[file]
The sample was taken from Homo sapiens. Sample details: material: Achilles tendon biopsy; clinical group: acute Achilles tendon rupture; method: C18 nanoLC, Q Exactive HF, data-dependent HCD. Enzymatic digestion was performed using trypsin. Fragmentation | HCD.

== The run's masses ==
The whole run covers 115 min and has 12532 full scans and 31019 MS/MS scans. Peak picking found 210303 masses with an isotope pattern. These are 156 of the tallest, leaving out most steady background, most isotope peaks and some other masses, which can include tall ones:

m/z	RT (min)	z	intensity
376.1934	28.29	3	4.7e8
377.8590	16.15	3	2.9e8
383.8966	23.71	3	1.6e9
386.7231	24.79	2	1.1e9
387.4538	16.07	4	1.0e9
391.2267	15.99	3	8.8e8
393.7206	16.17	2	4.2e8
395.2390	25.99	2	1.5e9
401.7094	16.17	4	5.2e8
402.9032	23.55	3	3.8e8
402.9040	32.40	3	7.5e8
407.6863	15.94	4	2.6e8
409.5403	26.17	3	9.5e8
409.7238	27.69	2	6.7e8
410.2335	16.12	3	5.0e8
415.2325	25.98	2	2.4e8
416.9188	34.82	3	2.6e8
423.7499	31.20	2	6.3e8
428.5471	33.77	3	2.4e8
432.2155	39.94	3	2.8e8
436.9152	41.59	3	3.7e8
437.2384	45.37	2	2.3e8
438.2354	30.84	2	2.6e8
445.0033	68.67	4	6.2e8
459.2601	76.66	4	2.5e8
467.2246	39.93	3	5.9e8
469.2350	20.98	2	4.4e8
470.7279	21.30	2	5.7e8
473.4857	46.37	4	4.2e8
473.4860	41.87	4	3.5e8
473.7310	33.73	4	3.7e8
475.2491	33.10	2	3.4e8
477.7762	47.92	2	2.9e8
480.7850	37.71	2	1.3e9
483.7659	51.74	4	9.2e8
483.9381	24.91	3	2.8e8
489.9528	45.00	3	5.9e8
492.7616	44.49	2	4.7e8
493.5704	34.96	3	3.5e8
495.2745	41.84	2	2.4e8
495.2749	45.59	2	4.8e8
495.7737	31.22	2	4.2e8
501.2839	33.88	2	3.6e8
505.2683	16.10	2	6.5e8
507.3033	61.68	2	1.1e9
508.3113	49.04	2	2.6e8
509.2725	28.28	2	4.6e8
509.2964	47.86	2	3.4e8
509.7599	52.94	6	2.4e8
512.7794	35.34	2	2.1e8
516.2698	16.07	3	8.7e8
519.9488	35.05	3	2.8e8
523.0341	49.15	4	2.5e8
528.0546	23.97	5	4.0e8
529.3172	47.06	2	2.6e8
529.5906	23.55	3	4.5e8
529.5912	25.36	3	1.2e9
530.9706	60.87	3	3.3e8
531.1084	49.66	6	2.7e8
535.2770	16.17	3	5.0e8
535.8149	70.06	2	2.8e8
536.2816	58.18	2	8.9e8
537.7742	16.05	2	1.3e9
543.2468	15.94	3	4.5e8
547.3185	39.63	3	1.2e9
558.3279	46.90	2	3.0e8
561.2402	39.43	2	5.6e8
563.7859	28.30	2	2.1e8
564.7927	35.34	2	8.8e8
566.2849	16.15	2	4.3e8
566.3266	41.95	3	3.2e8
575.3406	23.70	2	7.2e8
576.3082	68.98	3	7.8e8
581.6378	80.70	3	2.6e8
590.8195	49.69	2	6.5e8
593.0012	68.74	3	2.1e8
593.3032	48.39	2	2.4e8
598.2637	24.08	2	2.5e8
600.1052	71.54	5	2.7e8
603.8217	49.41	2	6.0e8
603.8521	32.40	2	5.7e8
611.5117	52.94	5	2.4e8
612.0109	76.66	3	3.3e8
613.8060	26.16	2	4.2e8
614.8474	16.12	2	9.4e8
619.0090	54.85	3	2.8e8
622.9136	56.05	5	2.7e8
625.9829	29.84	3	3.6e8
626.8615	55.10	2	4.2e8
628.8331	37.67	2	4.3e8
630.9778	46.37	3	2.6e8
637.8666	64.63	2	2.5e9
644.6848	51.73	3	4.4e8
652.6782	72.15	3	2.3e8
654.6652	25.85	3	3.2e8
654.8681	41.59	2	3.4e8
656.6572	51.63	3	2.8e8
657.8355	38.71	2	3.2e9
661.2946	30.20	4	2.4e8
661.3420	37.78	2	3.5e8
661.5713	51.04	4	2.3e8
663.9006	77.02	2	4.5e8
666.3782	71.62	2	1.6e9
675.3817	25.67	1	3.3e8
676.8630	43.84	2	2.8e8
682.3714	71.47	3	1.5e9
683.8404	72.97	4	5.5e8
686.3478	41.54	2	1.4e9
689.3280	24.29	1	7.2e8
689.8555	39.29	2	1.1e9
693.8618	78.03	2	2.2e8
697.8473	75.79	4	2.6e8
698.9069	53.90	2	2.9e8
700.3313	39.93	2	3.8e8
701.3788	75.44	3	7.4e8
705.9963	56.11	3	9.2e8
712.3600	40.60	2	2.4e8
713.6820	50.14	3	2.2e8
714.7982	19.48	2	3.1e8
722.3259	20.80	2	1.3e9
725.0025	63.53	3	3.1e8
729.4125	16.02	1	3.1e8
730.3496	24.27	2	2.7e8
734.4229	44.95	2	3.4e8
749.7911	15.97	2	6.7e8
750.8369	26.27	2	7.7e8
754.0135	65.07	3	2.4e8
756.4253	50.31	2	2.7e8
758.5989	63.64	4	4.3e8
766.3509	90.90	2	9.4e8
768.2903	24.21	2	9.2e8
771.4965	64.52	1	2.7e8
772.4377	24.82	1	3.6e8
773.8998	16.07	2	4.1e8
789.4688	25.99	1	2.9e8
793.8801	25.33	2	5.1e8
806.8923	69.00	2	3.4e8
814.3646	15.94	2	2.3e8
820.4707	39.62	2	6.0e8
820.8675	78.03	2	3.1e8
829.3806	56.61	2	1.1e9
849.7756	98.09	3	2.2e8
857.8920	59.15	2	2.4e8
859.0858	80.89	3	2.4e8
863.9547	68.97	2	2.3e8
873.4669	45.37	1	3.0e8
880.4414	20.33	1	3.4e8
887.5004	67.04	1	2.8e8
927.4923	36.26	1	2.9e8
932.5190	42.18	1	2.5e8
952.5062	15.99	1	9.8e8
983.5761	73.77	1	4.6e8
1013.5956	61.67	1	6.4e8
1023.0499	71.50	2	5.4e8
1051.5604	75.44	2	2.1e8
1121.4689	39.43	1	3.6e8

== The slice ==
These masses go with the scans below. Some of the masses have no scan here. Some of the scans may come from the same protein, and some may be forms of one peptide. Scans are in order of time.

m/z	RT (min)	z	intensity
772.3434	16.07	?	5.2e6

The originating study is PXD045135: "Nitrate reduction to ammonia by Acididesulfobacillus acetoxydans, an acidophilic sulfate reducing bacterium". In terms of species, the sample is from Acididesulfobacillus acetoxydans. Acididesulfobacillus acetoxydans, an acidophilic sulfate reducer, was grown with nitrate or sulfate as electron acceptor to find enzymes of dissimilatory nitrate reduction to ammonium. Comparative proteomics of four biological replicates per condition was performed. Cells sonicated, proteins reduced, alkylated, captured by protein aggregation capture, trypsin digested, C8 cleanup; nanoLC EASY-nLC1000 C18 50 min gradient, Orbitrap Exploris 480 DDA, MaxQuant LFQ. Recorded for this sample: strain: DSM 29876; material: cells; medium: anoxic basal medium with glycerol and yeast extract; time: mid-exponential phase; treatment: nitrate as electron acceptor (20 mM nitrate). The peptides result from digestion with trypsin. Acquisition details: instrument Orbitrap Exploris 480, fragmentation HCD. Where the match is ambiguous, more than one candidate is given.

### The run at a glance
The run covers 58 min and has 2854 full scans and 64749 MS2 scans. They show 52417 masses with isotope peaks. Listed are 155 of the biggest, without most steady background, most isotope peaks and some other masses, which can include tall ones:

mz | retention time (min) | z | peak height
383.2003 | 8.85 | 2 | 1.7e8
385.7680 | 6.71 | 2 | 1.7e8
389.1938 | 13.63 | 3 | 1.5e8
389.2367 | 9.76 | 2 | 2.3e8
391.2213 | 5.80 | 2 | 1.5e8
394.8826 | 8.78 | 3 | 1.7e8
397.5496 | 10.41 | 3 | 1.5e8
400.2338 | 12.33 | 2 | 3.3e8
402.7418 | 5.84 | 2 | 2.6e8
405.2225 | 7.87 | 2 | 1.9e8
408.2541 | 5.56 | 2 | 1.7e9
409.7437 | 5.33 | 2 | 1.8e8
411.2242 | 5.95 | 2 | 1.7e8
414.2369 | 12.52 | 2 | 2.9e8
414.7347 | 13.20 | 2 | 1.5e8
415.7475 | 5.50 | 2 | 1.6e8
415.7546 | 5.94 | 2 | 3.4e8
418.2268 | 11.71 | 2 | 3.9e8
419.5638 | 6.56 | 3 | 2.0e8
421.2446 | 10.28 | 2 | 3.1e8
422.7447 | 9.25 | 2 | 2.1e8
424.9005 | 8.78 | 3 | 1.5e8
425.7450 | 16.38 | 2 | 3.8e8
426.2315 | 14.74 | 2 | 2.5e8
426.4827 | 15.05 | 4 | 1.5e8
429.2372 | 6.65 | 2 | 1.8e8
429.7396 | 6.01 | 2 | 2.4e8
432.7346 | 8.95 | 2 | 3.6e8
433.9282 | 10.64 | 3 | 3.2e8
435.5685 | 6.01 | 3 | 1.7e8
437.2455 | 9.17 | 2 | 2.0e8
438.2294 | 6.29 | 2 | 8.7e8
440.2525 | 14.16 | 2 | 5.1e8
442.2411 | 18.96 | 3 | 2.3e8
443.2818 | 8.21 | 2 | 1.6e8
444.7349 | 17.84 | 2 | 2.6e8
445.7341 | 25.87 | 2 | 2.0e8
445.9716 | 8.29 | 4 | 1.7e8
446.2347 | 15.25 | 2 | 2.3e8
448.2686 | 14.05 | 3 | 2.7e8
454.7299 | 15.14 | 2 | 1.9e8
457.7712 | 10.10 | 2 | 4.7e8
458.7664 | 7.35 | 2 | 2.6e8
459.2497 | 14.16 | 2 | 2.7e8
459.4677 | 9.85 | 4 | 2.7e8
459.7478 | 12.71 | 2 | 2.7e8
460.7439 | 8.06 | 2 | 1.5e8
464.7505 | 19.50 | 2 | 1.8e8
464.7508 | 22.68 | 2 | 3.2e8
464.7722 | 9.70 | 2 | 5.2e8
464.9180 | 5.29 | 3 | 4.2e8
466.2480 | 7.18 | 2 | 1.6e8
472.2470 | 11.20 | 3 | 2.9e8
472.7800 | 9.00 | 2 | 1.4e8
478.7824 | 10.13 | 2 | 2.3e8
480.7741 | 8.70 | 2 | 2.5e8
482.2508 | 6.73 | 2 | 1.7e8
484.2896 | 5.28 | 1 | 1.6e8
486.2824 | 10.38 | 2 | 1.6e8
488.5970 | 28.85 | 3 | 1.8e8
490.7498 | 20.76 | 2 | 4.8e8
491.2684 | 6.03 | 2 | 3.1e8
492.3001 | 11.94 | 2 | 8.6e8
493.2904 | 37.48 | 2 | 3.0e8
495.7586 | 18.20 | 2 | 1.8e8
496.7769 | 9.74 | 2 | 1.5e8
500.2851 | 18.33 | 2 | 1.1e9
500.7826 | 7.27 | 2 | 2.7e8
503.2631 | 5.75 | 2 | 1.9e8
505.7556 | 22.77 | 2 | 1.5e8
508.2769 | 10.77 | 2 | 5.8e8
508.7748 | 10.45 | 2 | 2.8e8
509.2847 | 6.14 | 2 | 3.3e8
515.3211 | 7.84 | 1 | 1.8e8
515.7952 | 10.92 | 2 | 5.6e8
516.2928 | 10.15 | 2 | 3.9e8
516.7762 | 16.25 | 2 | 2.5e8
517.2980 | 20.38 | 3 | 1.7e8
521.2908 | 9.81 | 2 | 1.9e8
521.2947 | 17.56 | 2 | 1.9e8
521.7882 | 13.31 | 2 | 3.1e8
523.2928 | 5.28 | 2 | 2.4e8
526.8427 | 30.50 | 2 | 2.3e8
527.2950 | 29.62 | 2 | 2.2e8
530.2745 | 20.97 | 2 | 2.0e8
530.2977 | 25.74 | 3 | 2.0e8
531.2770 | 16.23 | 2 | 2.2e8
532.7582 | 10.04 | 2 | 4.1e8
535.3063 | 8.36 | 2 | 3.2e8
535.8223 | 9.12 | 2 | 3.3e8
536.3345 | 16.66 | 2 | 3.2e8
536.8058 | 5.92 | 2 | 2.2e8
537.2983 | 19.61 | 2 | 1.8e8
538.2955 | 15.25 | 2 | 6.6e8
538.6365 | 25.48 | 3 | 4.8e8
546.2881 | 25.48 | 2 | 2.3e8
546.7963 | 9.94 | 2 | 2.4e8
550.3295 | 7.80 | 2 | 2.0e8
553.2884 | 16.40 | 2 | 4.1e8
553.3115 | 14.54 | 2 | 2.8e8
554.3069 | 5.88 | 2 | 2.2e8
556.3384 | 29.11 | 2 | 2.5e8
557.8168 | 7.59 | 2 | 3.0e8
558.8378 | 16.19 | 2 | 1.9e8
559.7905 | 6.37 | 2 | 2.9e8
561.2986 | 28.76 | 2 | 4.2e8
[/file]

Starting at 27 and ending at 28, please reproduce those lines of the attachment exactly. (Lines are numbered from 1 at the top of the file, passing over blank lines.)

438.2354	30.84	2	2.6e8
445.0033	68.67	4	6.2e8